So, my French is better, but nowhere near fluent.
At the barber shop for Earl's first haircut, I explained that his hair should be short on the sides and longer on top. "Mais pas trop?" the barber asked. "Oui," I agreed, not too much.
The finished product
As the barber took a razor to Earl's hair, I worried that my lack of language skills might be a real problem, but it came out fine.
Coming up, we have two weeks in the middle of a village where my French will hopefully improve, before we take a three-week break to housesit in England. I hope my language skills don't slip backward as I try to decipher British English.


John and Lynn Phillips said...

I think the hardest part of using your French while you are there is because the French generally very reticent to talk much with strangers. You have to find a"hook" .. Something to start a conversation that doesn't leave them thinking you are crazy! Lol all of a sudden one day you will realize you are thinking in French et voila πŸ˜‰

Anne in Oxfordshire said...

Keep going you will be fine with your french when you finally settle down . I always have said that NOT everyone speaks English. .not sure why they should ..they most probably don't have too. And then you made me laugh. . "Decipher Britush Rnglis" . πŸ˜πŸ˜‚πŸ˜ƒ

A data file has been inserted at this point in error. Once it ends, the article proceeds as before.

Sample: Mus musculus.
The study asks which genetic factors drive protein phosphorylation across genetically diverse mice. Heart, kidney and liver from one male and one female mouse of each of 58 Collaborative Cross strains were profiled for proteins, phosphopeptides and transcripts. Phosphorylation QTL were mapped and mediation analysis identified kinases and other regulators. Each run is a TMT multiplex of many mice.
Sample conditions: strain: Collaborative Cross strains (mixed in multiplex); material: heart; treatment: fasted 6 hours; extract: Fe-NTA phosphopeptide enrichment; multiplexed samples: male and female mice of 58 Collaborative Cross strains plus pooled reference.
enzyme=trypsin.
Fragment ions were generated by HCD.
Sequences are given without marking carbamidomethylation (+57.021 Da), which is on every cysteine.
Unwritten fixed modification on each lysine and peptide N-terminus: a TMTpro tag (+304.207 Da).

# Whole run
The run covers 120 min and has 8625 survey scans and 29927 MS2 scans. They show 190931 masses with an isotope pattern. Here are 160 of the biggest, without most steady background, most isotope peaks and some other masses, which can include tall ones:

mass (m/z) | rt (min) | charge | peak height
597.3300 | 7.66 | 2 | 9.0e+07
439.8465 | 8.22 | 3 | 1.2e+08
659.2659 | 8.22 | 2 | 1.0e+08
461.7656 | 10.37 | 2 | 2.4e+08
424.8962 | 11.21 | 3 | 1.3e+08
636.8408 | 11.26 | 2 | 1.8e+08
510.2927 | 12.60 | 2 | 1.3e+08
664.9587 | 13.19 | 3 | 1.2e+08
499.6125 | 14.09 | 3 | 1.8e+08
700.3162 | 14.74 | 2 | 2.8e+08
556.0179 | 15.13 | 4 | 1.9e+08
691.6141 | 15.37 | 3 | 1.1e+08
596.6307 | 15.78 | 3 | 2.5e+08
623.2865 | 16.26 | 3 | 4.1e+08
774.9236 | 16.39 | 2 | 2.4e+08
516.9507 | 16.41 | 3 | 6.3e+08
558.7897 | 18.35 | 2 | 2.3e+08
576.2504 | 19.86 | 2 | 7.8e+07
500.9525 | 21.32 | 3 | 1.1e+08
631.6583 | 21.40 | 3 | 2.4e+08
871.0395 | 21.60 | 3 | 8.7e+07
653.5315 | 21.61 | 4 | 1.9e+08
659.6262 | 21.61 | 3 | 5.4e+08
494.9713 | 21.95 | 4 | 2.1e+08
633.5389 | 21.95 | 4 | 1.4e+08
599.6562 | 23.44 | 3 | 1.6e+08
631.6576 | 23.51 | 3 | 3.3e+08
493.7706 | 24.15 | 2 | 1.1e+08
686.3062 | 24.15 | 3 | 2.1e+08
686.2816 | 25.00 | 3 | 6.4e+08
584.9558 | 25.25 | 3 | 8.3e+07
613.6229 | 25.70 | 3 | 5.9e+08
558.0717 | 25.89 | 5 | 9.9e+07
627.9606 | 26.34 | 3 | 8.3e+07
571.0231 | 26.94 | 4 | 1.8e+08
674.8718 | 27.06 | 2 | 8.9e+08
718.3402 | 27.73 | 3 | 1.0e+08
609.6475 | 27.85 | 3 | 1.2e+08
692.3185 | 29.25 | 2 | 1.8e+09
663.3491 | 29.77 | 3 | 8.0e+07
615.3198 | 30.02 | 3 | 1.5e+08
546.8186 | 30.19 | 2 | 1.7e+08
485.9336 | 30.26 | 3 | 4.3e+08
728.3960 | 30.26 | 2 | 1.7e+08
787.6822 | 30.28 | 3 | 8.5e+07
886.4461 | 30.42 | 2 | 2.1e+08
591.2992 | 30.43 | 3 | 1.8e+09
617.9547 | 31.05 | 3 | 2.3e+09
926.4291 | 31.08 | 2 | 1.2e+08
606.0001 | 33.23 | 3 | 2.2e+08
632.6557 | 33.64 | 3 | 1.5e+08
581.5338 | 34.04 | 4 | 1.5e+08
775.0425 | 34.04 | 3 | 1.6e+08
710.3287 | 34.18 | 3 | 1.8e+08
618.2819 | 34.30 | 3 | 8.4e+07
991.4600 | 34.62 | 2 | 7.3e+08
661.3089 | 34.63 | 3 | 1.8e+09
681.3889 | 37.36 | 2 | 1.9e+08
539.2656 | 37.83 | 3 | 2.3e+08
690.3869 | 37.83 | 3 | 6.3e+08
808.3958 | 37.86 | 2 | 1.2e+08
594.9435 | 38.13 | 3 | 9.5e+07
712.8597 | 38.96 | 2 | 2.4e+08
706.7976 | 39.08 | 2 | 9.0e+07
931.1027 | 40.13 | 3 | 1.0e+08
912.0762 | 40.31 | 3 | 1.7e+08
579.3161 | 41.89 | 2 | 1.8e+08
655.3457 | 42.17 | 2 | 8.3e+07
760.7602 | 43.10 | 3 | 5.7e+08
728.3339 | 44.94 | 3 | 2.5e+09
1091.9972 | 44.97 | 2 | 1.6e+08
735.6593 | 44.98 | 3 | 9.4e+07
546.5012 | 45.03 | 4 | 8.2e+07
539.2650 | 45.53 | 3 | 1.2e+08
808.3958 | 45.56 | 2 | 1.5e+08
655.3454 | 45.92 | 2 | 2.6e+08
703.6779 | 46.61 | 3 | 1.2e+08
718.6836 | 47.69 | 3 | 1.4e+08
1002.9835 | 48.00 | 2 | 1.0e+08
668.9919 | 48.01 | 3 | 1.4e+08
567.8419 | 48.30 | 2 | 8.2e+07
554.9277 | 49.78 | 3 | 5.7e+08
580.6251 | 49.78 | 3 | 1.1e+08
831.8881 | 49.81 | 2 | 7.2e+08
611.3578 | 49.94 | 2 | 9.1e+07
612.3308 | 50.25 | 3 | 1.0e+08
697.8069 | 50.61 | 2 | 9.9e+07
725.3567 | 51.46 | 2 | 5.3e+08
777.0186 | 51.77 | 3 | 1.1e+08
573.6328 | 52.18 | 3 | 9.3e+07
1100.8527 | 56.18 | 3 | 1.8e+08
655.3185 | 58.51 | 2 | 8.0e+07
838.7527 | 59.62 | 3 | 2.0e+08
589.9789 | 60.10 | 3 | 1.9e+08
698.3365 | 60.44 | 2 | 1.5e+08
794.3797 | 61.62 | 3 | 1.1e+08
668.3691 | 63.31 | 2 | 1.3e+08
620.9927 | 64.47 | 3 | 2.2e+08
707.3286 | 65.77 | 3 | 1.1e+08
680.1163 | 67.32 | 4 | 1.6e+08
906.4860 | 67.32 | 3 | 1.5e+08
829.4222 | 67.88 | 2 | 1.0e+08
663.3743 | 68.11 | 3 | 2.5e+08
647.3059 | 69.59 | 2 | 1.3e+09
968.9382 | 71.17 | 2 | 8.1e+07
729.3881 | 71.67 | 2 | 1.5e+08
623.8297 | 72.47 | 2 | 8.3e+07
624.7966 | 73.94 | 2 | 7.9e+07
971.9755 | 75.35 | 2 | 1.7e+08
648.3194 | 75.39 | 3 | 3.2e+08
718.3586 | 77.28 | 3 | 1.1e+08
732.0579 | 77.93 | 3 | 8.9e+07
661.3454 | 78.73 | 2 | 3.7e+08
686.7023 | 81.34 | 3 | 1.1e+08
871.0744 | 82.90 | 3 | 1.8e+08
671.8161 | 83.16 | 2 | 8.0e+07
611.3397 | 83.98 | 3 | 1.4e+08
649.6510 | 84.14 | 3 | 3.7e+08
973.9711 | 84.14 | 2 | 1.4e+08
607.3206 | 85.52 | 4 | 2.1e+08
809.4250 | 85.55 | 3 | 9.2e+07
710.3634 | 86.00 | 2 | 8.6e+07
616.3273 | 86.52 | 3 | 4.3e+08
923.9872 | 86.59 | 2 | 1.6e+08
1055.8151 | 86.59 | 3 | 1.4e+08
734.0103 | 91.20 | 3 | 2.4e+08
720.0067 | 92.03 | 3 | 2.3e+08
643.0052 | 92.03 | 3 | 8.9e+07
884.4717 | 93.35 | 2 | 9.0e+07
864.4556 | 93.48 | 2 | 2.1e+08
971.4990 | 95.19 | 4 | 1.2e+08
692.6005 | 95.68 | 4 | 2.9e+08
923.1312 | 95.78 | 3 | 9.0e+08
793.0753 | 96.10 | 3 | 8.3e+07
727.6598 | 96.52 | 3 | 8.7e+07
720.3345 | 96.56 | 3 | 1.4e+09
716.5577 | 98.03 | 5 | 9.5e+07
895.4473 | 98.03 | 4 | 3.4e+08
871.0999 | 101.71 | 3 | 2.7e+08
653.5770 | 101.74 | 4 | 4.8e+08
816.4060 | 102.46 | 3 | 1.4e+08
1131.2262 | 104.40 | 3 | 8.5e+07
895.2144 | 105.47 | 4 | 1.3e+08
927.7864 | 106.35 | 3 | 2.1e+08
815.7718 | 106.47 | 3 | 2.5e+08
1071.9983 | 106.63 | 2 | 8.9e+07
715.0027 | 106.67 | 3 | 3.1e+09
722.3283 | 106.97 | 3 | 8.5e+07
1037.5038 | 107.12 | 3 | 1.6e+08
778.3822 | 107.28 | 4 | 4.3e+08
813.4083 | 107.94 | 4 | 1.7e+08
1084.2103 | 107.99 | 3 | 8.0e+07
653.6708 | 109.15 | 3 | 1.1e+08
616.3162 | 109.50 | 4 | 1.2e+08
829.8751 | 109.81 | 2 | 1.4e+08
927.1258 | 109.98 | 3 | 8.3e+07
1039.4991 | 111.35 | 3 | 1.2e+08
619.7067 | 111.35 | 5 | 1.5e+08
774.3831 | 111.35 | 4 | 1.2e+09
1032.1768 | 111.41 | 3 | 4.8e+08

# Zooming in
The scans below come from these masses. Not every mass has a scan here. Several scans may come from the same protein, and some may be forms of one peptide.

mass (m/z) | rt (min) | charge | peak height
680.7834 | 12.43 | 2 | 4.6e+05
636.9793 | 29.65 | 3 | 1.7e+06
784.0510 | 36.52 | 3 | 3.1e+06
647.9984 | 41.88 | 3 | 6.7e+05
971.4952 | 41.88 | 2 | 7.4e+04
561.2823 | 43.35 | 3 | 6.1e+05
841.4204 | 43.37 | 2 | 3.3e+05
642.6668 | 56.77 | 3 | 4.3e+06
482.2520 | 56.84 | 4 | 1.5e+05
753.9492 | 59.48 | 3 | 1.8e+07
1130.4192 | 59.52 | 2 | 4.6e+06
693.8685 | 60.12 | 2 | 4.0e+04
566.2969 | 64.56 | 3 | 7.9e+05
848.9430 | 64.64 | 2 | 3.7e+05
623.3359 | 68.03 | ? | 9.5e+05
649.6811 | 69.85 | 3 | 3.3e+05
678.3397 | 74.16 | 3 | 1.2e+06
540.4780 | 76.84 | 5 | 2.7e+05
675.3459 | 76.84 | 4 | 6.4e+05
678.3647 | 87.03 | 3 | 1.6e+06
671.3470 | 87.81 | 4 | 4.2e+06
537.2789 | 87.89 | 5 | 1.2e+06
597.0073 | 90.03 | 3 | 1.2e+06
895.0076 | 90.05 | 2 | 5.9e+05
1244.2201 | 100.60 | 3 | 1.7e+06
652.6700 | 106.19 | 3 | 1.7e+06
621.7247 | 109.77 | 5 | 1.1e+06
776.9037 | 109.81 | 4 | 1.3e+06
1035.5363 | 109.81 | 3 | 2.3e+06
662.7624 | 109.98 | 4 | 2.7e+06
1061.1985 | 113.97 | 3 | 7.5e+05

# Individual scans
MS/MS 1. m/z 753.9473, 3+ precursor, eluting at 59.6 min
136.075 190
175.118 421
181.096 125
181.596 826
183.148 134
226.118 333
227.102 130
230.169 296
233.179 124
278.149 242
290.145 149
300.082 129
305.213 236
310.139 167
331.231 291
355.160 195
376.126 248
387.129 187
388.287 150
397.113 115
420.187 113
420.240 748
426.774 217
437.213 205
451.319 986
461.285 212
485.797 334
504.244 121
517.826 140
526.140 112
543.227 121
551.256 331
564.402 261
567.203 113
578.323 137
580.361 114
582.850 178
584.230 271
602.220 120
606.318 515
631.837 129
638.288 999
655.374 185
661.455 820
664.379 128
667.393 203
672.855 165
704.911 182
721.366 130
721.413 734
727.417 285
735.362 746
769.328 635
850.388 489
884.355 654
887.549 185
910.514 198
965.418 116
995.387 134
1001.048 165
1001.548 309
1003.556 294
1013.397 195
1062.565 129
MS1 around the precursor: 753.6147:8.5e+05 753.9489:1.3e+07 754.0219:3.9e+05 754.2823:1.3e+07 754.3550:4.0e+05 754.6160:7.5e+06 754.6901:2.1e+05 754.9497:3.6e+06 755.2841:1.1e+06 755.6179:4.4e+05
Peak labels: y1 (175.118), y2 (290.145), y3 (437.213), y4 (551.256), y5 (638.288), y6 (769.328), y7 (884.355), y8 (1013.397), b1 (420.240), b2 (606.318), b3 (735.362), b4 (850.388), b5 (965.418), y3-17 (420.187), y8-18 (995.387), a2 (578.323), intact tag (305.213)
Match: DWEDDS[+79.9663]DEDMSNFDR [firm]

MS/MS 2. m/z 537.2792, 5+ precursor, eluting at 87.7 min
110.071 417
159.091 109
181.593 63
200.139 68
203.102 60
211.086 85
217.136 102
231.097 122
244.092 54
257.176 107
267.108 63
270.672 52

Anne in Oxfordshire said...

Oops British English ..😁

Anonymous said...

One thing that helped me when we first moved here: watching TV with the subtitles for the hearing impaired. So I was listening to French and seeing the words in French (NOT English subtitles). It helped me separate the sounds. Also helps with new vocabulary--you hear something and line it up with what you know, but it's something completely new. One example was that when my husband wants to swear, he says what I initially thought was "singe," and I thought it was so cute, like the way people say "mince" instead of "merde" or "punaisse" instead of "putain." I didn't know what "singe" would have replaced, though. Eventually I found out it was "saint dieu" or "holy god." So he was swearing for real. Anyway, on TV that sort of thing is spelled out for you, so you get lots of light-bulb moments.
Another thing is exercise classes. The instructor talks, and you figure it out by watching and listening. And usually people in the class chat, so it's an opportunity for conversation. Organized hikes also are popular, and give you a chance to talk to folks for a while.

Paulita said...

Thanks for the advice, everyone. One of the benefits of being in a rural place is that people are more inclined to speak to us then they would be in a city. On one of the first days we were here, we went into the pharmacie, and the woman in front of us regaled us with something she found very humorous. We didn't understand much of it.
On our frequent walks with the dogs, we pass the same people, and the other day one man stopped in his little white truck/van to pass the time, making jokes about how we would need skis to walk the dog if it snowed and saying that he had seen me taking pictures of the swans, so lots more opportunities in the country. Now to figure it all out. I'll try watching TV with subtitles -- eventually.

Jeanie said...

I'd say you are doing just fine. You're right -- being around people more often will help. And TV subtitles. There's some online service where you learn a language from listening to Slow News. If you google slow news, I think it will come up. Not sure how much but I always thought that would be helpful.